To some I’ve been labeled moron, to others a muppet, I mean I’ve had them all, but yet still with none coming up with any valid argument to convince me as to sway from my belief. See statistics are always an impressive tally to reflect upon, a measure on which we settle arguments and difference of opinions, but yet nothing ever beats the eye in judgment of individual talents. Please don’t get me wrong I beg, Kun Aguero is a prolific striker, one of the best there is in this era whose goals Manchester City have relied upon most to cement their position amongst the elites of the game, but just wouldn’t be perfect for our kind of play.
See, his game is one that we don’t thrive on, strength and use of pace helps us, but not at the front line, only in the wings where Aguero can’t really fit effectively. His perfect game is completely everything we are not; physique, pace and individualism, very good traits but sadly not for our system. Cue the abuse, but I will point you to Alexis Sanchez, many will agree with me that the Alexis Sanchez that terrorised defenses in Italy is not the Alexis Sanchez at Barcelona right now, does he score? Yes, a couple of times, but would he ever have dislodged David Villa at his Zenith? I’d say not a chance. We have all seen when on so many occasions Sanchez has even been dropped for a false nine, not because he is a bad striker (at least England will testify to this) but because different systems have the ability to make or break a player.
I remember watching Aguero in a system identical to our 4-2-3-1 (Chelsea vs. Manchester City) and my belief was solidified even the more. Never before had I ever seen his brilliance completely usurped and rendered clueless like in that game. In the end, he had to be taken off with about 30 minutes to go. Yes he scored, but had little contribution to his team as a whole, or even being much of a trouble to his markers. And yet this 4-2-3-1 system is the one he’d be forced to adapt to if he ever had to join The Arsenal under Arsene Wenger. I know many keep saying that brilliant players can easily adjust to new playing styles, but I beg to differ, I’m sure I don’t need to remind you of Andriy Shevchenko, Fernando Torres and now Samuel Eto’o and Demba Ba whose wings were all clipped once they moved to a club that employs playing styles not identical to the ones they were used to in their former clubs. The examples are many, and I’m sure for the people who have keenly followed the game over years, there’d be even more examples than the ones I could come up with here.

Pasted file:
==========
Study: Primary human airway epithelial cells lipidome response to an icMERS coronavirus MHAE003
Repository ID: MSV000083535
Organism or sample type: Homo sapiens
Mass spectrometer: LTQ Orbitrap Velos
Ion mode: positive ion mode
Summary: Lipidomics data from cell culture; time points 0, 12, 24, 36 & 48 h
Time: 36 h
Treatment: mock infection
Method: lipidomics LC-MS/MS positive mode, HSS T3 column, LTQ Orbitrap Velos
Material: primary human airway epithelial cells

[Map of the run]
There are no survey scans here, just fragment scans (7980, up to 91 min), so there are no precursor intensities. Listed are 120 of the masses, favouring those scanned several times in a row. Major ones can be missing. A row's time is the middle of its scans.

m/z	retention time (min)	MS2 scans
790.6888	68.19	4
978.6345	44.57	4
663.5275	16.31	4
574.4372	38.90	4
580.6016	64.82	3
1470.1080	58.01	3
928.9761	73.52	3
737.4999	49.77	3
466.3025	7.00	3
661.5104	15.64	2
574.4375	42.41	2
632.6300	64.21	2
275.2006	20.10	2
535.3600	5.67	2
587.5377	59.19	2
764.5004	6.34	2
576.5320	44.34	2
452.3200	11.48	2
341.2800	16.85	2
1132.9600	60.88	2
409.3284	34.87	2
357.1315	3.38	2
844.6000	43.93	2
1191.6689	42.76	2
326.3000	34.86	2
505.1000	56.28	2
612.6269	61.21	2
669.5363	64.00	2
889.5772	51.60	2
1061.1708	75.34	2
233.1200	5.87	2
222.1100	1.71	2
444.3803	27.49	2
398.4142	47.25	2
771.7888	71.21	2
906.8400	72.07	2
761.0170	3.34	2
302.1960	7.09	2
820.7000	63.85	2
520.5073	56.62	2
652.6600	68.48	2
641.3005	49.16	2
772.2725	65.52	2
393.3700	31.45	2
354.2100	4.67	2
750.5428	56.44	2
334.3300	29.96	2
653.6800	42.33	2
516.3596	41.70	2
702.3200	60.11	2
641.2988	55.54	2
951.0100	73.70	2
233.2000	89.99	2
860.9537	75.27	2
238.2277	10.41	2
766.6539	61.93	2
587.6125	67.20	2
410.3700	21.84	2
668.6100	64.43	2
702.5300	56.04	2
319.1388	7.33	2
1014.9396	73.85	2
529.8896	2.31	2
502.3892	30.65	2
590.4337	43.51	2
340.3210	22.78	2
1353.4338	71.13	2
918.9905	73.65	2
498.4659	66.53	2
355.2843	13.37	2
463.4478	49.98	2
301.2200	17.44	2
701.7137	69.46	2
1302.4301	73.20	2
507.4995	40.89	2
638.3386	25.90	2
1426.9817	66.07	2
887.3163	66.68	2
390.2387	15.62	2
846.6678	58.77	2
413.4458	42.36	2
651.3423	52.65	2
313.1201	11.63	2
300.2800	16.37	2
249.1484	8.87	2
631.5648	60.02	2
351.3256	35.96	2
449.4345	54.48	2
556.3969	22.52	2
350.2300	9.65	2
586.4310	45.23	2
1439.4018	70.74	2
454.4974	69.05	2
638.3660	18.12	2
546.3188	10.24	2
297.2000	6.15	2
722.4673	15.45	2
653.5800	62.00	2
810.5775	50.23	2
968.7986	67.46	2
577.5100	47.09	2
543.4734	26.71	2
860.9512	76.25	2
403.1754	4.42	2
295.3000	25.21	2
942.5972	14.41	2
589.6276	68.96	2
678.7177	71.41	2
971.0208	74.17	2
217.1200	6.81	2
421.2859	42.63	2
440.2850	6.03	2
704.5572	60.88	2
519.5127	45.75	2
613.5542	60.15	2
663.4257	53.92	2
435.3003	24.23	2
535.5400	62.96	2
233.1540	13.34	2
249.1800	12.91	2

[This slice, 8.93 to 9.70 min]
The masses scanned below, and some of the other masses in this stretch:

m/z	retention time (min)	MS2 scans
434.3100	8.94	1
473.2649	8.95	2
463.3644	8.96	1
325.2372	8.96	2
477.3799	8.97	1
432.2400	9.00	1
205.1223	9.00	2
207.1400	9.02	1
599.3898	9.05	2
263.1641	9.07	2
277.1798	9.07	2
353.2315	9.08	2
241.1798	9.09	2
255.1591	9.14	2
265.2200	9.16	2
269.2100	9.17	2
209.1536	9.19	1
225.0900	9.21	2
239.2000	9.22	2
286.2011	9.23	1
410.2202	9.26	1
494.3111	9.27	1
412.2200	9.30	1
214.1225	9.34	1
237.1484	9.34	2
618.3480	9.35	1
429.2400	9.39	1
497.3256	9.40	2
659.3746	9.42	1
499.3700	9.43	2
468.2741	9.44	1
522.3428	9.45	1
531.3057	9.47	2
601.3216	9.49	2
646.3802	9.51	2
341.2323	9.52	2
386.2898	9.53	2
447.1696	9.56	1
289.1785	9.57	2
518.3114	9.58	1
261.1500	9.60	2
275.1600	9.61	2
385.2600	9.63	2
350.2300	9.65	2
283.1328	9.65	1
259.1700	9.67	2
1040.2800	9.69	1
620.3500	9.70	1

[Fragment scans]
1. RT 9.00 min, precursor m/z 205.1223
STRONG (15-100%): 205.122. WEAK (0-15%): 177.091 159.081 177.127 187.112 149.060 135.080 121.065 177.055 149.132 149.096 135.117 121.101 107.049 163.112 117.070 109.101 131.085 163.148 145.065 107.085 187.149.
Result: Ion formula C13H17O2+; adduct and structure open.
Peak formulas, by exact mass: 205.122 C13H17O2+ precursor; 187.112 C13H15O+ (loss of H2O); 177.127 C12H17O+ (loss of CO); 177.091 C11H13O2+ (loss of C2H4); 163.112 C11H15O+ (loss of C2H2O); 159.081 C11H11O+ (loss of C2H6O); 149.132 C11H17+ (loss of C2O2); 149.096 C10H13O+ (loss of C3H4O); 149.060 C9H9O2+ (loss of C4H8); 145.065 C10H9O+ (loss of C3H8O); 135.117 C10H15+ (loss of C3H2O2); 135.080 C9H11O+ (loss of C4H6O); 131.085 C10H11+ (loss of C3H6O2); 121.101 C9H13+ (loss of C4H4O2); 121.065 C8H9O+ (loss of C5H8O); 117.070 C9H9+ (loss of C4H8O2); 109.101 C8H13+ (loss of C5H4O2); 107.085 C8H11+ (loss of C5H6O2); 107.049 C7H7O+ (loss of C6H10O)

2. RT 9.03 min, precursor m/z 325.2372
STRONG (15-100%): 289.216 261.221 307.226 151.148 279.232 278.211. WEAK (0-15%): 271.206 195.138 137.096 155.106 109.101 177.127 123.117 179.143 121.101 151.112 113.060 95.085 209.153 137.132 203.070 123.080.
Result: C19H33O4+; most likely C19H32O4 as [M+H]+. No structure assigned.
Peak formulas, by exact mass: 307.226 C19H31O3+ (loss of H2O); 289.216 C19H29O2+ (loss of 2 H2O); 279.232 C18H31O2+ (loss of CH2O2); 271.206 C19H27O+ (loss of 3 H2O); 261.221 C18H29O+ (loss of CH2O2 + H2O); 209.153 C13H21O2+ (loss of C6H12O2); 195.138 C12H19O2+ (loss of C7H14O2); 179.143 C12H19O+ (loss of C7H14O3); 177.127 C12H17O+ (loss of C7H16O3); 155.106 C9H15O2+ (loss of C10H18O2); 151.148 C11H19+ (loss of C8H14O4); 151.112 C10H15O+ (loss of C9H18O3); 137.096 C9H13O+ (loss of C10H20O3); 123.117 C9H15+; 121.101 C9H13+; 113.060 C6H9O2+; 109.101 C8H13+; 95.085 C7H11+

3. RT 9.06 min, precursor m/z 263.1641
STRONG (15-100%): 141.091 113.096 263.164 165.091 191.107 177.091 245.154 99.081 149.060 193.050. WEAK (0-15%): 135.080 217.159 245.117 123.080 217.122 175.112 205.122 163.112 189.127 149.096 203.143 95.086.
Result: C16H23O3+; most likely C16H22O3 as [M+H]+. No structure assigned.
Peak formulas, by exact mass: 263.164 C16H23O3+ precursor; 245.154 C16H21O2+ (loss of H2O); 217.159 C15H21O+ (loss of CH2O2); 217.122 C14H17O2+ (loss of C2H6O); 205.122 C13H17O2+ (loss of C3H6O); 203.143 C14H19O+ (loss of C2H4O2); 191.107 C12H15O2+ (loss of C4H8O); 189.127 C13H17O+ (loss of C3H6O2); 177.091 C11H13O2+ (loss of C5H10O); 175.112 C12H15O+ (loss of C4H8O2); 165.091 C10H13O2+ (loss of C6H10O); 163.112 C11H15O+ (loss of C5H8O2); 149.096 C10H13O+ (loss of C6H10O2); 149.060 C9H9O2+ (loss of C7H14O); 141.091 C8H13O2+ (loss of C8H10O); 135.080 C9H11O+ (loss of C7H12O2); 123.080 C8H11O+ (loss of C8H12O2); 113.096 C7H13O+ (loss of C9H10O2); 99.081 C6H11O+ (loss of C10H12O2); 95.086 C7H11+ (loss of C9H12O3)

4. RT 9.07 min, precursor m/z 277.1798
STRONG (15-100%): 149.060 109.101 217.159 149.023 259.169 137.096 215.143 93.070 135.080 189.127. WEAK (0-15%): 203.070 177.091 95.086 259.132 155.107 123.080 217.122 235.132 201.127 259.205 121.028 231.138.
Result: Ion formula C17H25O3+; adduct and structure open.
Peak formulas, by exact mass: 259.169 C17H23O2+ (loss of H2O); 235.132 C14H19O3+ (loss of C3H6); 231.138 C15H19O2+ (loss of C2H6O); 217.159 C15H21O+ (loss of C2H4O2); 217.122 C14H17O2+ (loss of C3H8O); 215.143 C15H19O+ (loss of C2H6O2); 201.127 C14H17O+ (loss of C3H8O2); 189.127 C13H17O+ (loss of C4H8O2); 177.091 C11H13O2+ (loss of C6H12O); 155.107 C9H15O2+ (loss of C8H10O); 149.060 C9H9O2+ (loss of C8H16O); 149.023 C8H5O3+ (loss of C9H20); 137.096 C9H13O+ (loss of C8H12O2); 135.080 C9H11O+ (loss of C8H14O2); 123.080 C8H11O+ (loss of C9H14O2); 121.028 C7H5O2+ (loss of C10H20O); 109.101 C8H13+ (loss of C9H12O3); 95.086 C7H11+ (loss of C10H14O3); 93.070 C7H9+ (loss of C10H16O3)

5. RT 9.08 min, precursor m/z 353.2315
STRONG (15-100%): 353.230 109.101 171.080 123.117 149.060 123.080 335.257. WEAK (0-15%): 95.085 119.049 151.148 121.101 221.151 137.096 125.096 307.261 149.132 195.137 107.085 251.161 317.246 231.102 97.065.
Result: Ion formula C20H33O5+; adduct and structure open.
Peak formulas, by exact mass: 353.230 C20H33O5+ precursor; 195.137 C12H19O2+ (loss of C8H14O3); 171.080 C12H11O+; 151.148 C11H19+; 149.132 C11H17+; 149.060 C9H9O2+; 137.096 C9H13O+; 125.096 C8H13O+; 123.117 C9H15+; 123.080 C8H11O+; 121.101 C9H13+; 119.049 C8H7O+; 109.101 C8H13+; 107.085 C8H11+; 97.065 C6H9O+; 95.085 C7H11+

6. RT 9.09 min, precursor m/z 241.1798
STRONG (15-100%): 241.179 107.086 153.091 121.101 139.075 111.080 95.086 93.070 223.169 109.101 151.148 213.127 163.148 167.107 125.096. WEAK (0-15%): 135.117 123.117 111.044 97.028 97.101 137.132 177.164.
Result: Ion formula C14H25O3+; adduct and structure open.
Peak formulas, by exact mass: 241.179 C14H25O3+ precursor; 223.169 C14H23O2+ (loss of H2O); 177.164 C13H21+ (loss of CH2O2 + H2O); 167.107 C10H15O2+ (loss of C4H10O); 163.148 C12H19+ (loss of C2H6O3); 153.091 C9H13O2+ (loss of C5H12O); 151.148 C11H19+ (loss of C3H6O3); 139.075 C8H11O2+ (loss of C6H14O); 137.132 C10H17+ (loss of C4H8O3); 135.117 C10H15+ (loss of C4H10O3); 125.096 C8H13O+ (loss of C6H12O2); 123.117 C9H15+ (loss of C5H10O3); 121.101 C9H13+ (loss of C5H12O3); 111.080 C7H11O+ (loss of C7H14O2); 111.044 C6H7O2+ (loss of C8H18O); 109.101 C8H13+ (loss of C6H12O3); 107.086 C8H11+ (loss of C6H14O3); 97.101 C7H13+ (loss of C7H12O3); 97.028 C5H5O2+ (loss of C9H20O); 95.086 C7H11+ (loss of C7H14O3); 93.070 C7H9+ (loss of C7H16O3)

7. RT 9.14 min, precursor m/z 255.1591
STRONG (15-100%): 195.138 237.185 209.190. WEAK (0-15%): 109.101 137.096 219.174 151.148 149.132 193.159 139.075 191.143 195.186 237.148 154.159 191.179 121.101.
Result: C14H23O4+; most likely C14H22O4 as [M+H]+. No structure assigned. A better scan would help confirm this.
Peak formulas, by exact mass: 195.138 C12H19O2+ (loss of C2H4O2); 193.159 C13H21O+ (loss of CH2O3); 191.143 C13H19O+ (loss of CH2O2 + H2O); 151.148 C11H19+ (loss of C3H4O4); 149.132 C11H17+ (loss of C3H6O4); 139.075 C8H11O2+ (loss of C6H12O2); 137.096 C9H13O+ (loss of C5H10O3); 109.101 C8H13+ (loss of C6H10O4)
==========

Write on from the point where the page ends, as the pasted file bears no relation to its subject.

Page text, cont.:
Another great striker, and probably one we could use effectively at Arsenal in a couple of matches, had times been allowing. But yet still one who wouldn’t necessarily be a need for us when go out shopping come January. See we already have Olivier Giroud, Benteke is but just a faster version of Giroud for all who have been following his game since introduction to the Premier League. This means that there’s never going to be a game, where we can tweak our formation to start each alongside the other, something that I’m pretty sure the manager isn’t about to do.
This my writing follows a plethora of “Sign him up” Tweets that have been filled my timeline for months now as everyone agrees to the fact of us being a team in need of another striker who can step in for or play alongside Giroud as we make real our title ambitions this season.
If I were asked to come up with names whose arrivals I’d be fully confident about, then it would have to be:
A player who has got EVERYTHING we currently need in a striker. Team player, can play along the entire frontline positions, and has such an eye for goal. Getting him would be us done at the front for at least a couple of years from now. A real solution!
Not entirely a world beater, but his general involvement in team play, intelligent movements and positioning plus his good finishing qualities would be a good addition to our team, and would also fit in perfectly if there ever arose a need of us to play two strikers upfront.
He would be the perfect replacement for the departed Robin van Persie (pun intended).
For now those are the names I can come up with, and I’m always up for a debate and/or discussion on this and any other football related matter.
Till next time,